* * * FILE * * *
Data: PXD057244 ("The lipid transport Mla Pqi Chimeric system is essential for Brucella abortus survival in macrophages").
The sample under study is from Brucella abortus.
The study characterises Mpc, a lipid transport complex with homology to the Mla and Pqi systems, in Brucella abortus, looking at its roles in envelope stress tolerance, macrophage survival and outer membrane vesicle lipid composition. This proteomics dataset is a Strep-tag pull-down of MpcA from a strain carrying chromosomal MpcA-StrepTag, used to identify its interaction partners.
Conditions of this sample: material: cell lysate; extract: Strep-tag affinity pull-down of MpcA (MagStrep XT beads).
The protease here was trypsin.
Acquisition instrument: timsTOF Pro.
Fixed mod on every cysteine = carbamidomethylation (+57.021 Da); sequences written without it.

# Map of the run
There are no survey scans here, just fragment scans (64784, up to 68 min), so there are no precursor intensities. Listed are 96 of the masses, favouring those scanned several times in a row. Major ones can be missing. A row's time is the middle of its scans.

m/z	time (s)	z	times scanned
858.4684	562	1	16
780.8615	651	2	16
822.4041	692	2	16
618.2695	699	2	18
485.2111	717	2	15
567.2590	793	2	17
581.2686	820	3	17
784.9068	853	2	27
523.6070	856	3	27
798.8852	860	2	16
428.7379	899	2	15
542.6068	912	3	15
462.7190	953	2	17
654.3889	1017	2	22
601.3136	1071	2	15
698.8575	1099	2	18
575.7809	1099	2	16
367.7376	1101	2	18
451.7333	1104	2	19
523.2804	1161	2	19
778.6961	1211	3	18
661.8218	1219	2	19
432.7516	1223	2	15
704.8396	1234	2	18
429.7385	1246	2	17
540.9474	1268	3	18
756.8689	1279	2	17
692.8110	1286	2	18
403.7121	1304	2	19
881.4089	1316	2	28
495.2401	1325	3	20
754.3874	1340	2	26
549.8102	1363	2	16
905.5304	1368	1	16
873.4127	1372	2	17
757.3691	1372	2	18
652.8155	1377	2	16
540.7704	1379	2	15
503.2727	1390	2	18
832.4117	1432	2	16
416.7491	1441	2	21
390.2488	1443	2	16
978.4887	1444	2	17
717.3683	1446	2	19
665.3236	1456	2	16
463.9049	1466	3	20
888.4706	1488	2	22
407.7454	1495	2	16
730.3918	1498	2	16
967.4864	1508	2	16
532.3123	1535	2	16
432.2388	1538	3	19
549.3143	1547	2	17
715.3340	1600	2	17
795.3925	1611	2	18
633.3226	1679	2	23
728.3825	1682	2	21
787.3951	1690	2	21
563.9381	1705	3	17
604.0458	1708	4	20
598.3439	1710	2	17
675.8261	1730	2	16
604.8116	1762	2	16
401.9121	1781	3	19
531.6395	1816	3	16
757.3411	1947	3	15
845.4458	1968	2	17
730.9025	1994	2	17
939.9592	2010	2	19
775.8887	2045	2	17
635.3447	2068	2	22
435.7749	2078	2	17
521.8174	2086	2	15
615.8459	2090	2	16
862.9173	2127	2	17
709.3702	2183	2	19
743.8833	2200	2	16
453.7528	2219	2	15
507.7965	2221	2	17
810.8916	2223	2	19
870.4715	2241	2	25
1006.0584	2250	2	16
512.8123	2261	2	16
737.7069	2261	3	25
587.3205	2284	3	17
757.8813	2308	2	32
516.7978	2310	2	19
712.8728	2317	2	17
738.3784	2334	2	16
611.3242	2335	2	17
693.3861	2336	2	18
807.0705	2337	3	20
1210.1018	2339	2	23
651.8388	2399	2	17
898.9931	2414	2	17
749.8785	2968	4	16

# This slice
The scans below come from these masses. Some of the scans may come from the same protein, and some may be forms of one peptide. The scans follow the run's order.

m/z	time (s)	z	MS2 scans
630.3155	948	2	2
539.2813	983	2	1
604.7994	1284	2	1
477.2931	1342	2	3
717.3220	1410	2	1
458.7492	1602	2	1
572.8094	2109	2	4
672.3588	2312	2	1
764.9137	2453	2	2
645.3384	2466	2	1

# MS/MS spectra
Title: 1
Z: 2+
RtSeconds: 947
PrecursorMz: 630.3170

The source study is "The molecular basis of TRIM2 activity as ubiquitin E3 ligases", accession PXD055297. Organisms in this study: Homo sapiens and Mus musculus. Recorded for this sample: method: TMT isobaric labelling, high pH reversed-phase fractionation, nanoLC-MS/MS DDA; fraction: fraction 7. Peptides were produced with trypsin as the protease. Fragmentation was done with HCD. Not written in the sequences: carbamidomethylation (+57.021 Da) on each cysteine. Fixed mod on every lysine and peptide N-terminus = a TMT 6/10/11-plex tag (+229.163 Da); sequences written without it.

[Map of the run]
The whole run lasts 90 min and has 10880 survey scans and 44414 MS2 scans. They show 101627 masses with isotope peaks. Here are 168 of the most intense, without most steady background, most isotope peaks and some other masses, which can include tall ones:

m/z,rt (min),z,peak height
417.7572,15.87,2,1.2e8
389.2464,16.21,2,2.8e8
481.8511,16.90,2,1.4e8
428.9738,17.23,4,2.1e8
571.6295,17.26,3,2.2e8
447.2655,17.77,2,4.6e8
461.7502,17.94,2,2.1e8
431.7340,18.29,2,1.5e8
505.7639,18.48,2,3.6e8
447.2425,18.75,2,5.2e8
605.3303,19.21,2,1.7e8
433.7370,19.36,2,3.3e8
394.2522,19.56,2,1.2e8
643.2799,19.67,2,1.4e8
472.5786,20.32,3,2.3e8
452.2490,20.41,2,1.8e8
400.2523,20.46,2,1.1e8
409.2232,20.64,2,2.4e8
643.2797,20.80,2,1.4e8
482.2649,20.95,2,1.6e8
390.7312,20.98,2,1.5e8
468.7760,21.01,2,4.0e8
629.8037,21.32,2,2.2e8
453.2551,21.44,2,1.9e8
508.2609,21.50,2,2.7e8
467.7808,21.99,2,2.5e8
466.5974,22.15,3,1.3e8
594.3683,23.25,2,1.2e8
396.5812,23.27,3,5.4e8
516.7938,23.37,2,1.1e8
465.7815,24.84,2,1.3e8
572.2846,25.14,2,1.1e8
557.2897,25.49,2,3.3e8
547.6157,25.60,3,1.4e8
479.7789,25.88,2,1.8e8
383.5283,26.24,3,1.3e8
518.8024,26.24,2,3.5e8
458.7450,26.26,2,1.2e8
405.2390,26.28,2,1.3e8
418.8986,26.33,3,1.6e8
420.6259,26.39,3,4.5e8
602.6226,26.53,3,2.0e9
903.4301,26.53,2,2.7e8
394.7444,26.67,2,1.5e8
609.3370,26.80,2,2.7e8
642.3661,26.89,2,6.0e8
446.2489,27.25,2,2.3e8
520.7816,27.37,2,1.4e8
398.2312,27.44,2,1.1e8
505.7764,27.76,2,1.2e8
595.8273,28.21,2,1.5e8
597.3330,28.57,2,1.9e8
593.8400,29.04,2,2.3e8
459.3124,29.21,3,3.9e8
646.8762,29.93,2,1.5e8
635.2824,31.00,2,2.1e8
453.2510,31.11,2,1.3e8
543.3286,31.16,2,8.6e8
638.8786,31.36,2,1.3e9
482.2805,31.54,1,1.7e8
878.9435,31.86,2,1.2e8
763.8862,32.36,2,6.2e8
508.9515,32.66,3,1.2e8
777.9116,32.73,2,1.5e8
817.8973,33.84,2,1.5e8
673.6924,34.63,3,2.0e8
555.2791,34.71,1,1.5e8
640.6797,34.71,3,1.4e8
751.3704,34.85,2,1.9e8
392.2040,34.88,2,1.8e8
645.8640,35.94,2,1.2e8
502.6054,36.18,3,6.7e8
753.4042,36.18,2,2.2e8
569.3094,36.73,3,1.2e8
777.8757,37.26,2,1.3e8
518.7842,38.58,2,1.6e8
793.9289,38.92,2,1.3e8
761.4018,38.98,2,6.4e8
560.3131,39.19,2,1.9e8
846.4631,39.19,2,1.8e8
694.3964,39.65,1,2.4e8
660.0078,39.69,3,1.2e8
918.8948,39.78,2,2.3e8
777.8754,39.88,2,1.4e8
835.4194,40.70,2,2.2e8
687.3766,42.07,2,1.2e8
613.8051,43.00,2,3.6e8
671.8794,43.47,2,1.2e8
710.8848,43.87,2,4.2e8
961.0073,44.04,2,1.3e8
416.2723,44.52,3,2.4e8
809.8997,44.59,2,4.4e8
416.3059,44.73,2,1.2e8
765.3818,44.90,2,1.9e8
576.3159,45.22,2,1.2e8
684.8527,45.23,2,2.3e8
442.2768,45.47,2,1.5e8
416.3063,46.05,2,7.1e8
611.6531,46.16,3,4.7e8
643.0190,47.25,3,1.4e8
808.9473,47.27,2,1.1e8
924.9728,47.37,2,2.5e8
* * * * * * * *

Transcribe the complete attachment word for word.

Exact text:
Data: PXD057244 ("The lipid transport Mla Pqi Chimeric system is essential for Brucella abortus survival in macrophages").
The sample under study is from Brucella abortus.
The study characterises Mpc, a lipid transport complex with homology to the Mla and Pqi systems, in Brucella abortus, looking at its roles in envelope stress tolerance, macrophage survival and outer membrane vesicle lipid composition. This proteomics dataset is a Strep-tag pull-down of MpcA from a strain carrying chromosomal MpcA-StrepTag, used to identify its interaction partners.
Conditions of this sample: material: cell lysate; extract: Strep-tag affinity pull-down of MpcA (MagStrep XT beads).
The protease here was trypsin.
Acquisition instrument: timsTOF Pro.
Fixed mod on every cysteine = carbamidomethylation (+57.021 Da); sequences written without it.

# Map of the run
There are no survey scans here, just fragment scans (64784, up to 68 min), so there are no precursor intensities. Listed are 96 of the masses, favouring those scanned several times in a row. Major ones can be missing. A row's time is the middle of its scans.

m/z	time (s)	z	times scanned
858.4684	562	1	16
780.8615	651	2	16
822.4041	692	2	16
618.2695	699	2	18
485.2111	717	2	15
567.2590	793	2	17
581.2686	820	3	17
784.9068	853	2	27
523.6070	856	3	27
798.8852	860	2	16
428.7379	899	2	15
542.6068	912	3	15
462.7190	953	2	17
654.3889	1017	2	22
601.3136	1071	2	15
698.8575	1099	2	18
575.7809	1099	2	16
367.7376	1101	2	18
451.7333	1104	2	19
523.2804	1161	2	19
778.6961	1211	3	18
661.8218	1219	2	19
432.7516	1223	2	15
704.8396	1234	2	18
429.7385	1246	2	17
540.9474	1268	3	18
756.8689	1279	2	17
692.8110	1286	2	18
403.7121	1304	2	19
881.4089	1316	2	28
495.2401	1325	3	20
754.3874	1340	2	26
549.8102	1363	2	16
905.5304	1368	1	16
873.4127	1372	2	17
757.3691	1372	2	18
652.8155	1377	2	16
540.7704	1379	2	15
503.2727	1390	2	18
832.4117	1432	2	16
416.7491	1441	2	21
390.2488	1443	2	16
978.4887	1444	2	17
717.3683	1446	2	19
665.3236	1456	2	16
463.9049	1466	3	20
888.4706	1488	2	22
407.7454	1495	2	16
730.3918	1498	2	16
967.4864	1508	2	16
532.3123	1535	2	16
432.2388	1538	3	19
549.3143	1547	2	17
715.3340	1600	2	17
795.3925	1611	2	18
633.3226	1679	2	23
728.3825	1682	2	21
787.3951	1690	2	21
563.9381	1705	3	17
604.0458	1708	4	20
598.3439	1710	2	17
675.8261	1730	2	16
604.8116	1762	2	16
401.9121	1781	3	19
531.6395	1816	3	16
757.3411	1947	3	15
845.4458	1968	2	17
730.9025	1994	2	17
939.9592	2010	2	19
775.8887	2045	2	17
635.3447	2068	2	22
435.7749	2078	2	17
521.8174	2086	2	15
615.8459	2090	2	16
862.9173	2127	2	17
709.3702	2183	2	19
743.8833	2200	2	16
453.7528	2219	2	15
507.7965	2221	2	17
810.8916	2223	2	19
870.4715	2241	2	25
1006.0584	2250	2	16
512.8123	2261	2	16
737.7069	2261	3	25
587.3205	2284	3	17
757.8813	2308	2	32
516.7978	2310	2	19
712.8728	2317	2	17
738.3784	2334	2	16
611.3242	2335	2	17
693.3861	2336	2	18
807.0705	2337	3	20
1210.1018	2339	2	23
651.8388	2399	2	17
898.9931	2414	2	17
749.8785	2968	4	16

# This slice
The scans below come from these masses. Some of the scans may come from the same protein, and some may be forms of one peptide. The scans follow the run's order.

m/z	time (s)	z	MS2 scans
630.3155	948	2	2
539.2813	983	2	1
604.7994	1284	2	1
477.2931	1342	2	3
717.3220	1410	2	1
458.7492	1602	2	1
572.8094	2109	2	4
672.3588	2312	2	1
764.9137	2453	2	2
645.3384	2466	2	1

# MS/MS spectra
Title: 1
Z: 2+
RtSeconds: 947
PrecursorMz: 630.3170

The source study is "The molecular basis of TRIM2 activity as ubiquitin E3 ligases", accession PXD055297. Organisms in this study: Homo sapiens and Mus musculus. Recorded for this sample: method: TMT isobaric labelling, high pH reversed-phase fractionation, nanoLC-MS/MS DDA; fraction: fraction 7. Peptides were produced with trypsin as the protease. Fragmentation was done with HCD. Not written in the sequences: carbamidomethylation (+57.021 Da) on each cysteine. Fixed mod on every lysine and peptide N-terminus = a TMT 6/10/11-plex tag (+229.163 Da); sequences written without it.

[Map of the run]
The whole run lasts 90 min and has 10880 survey scans and 44414 MS2 scans. They show 101627 masses with isotope peaks. Here are 168 of the most intense, without most steady background, most isotope peaks and some other masses, which can include tall ones:

m/z,rt (min),z,peak height
417.7572,15.87,2,1.2e8
389.2464,16.21,2,2.8e8
481.8511,16.90,2,1.4e8
428.9738,17.23,4,2.1e8
571.6295,17.26,3,2.2e8
447.2655,17.77,2,4.6e8
461.7502,17.94,2,2.1e8
431.7340,18.29,2,1.5e8
505.7639,18.48,2,3.6e8
447.2425,18.75,2,5.2e8
605.3303,19.21,2,1.7e8
433.7370,19.36,2,3.3e8
394.2522,19.56,2,1.2e8
643.2799,19.67,2,1.4e8
472.5786,20.32,3,2.3e8
452.2490,20.41,2,1.8e8
400.2523,20.46,2,1.1e8
409.2232,20.64,2,2.4e8
643.2797,20.80,2,1.4e8
482.2649,20.95,2,1.6e8
390.7312,20.98,2,1.5e8
468.7760,21.01,2,4.0e8
629.8037,21.32,2,2.2e8
453.2551,21.44,2,1.9e8
508.2609,21.50,2,2.7e8
467.7808,21.99,2,2.5e8
466.5974,22.15,3,1.3e8
594.3683,23.25,2,1.2e8
396.5812,23.27,3,5.4e8
516.7938,23.37,2,1.1e8
465.7815,24.84,2,1.3e8
572.2846,25.14,2,1.1e8
557.2897,25.49,2,3.3e8
547.6157,25.60,3,1.4e8
479.7789,25.88,2,1.8e8
383.5283,26.24,3,1.3e8
518.8024,26.24,2,3.5e8
458.7450,26.26,2,1.2e8
405.2390,26.28,2,1.3e8
418.8986,26.33,3,1.6e8
420.6259,26.39,3,4.5e8
602.6226,26.53,3,2.0e9
903.4301,26.53,2,2.7e8
394.7444,26.67,2,1.5e8
609.3370,26.80,2,2.7e8
642.3661,26.89,2,6.0e8
446.2489,27.25,2,2.3e8
520.7816,27.37,2,1.4e8
398.2312,27.44,2,1.1e8
505.7764,27.76,2,1.2e8
595.8273,28.21,2,1.5e8
597.3330,28.57,2,1.9e8
593.8400,29.04,2,2.3e8
459.3124,29.21,3,3.9e8
646.8762,29.93,2,1.5e8
635.2824,31.00,2,2.1e8
453.2510,31.11,2,1.3e8
543.3286,31.16,2,8.6e8
638.8786,31.36,2,1.3e9
482.2805,31.54,1,1.7e8
878.9435,31.86,2,1.2e8
763.8862,32.36,2,6.2e8
508.9515,32.66,3,1.2e8
777.9116,32.73,2,1.5e8
817.8973,33.84,2,1.5e8
673.6924,34.63,3,2.0e8
555.2791,34.71,1,1.5e8
640.6797,34.71,3,1.4e8
751.3704,34.85,2,1.9e8
392.2040,34.88,2,1.8e8
645.8640,35.94,2,1.2e8
502.6054,36.18,3,6.7e8
753.4042,36.18,2,2.2e8
569.3094,36.73,3,1.2e8
777.8757,37.26,2,1.3e8
518.7842,38.58,2,1.6e8
793.9289,38.92,2,1.3e8
761.4018,38.98,2,6.4e8
560.3131,39.19,2,1.9e8
846.4631,39.19,2,1.8e8
694.3964,39.65,1,2.4e8
660.0078,39.69,3,1.2e8
918.8948,39.78,2,2.3e8
777.8754,39.88,2,1.4e8
835.4194,40.70,2,2.2e8
687.3766,42.07,2,1.2e8
613.8051,43.00,2,3.6e8
671.8794,43.47,2,1.2e8
710.8848,43.87,2,4.2e8
961.0073,44.04,2,1.3e8
416.2723,44.52,3,2.4e8
809.8997,44.59,2,4.4e8
416.3059,44.73,2,1.2e8
765.3818,44.90,2,1.9e8
576.3159,45.22,2,1.2e8
684.8527,45.23,2,2.3e8
442.2768,45.47,2,1.5e8
416.3063,46.05,2,7.1e8
611.6531,46.16,3,4.7e8
643.0190,47.25,3,1.4e8
808.9473,47.27,2,1.1e8
924.9728,47.37,2,2.5e8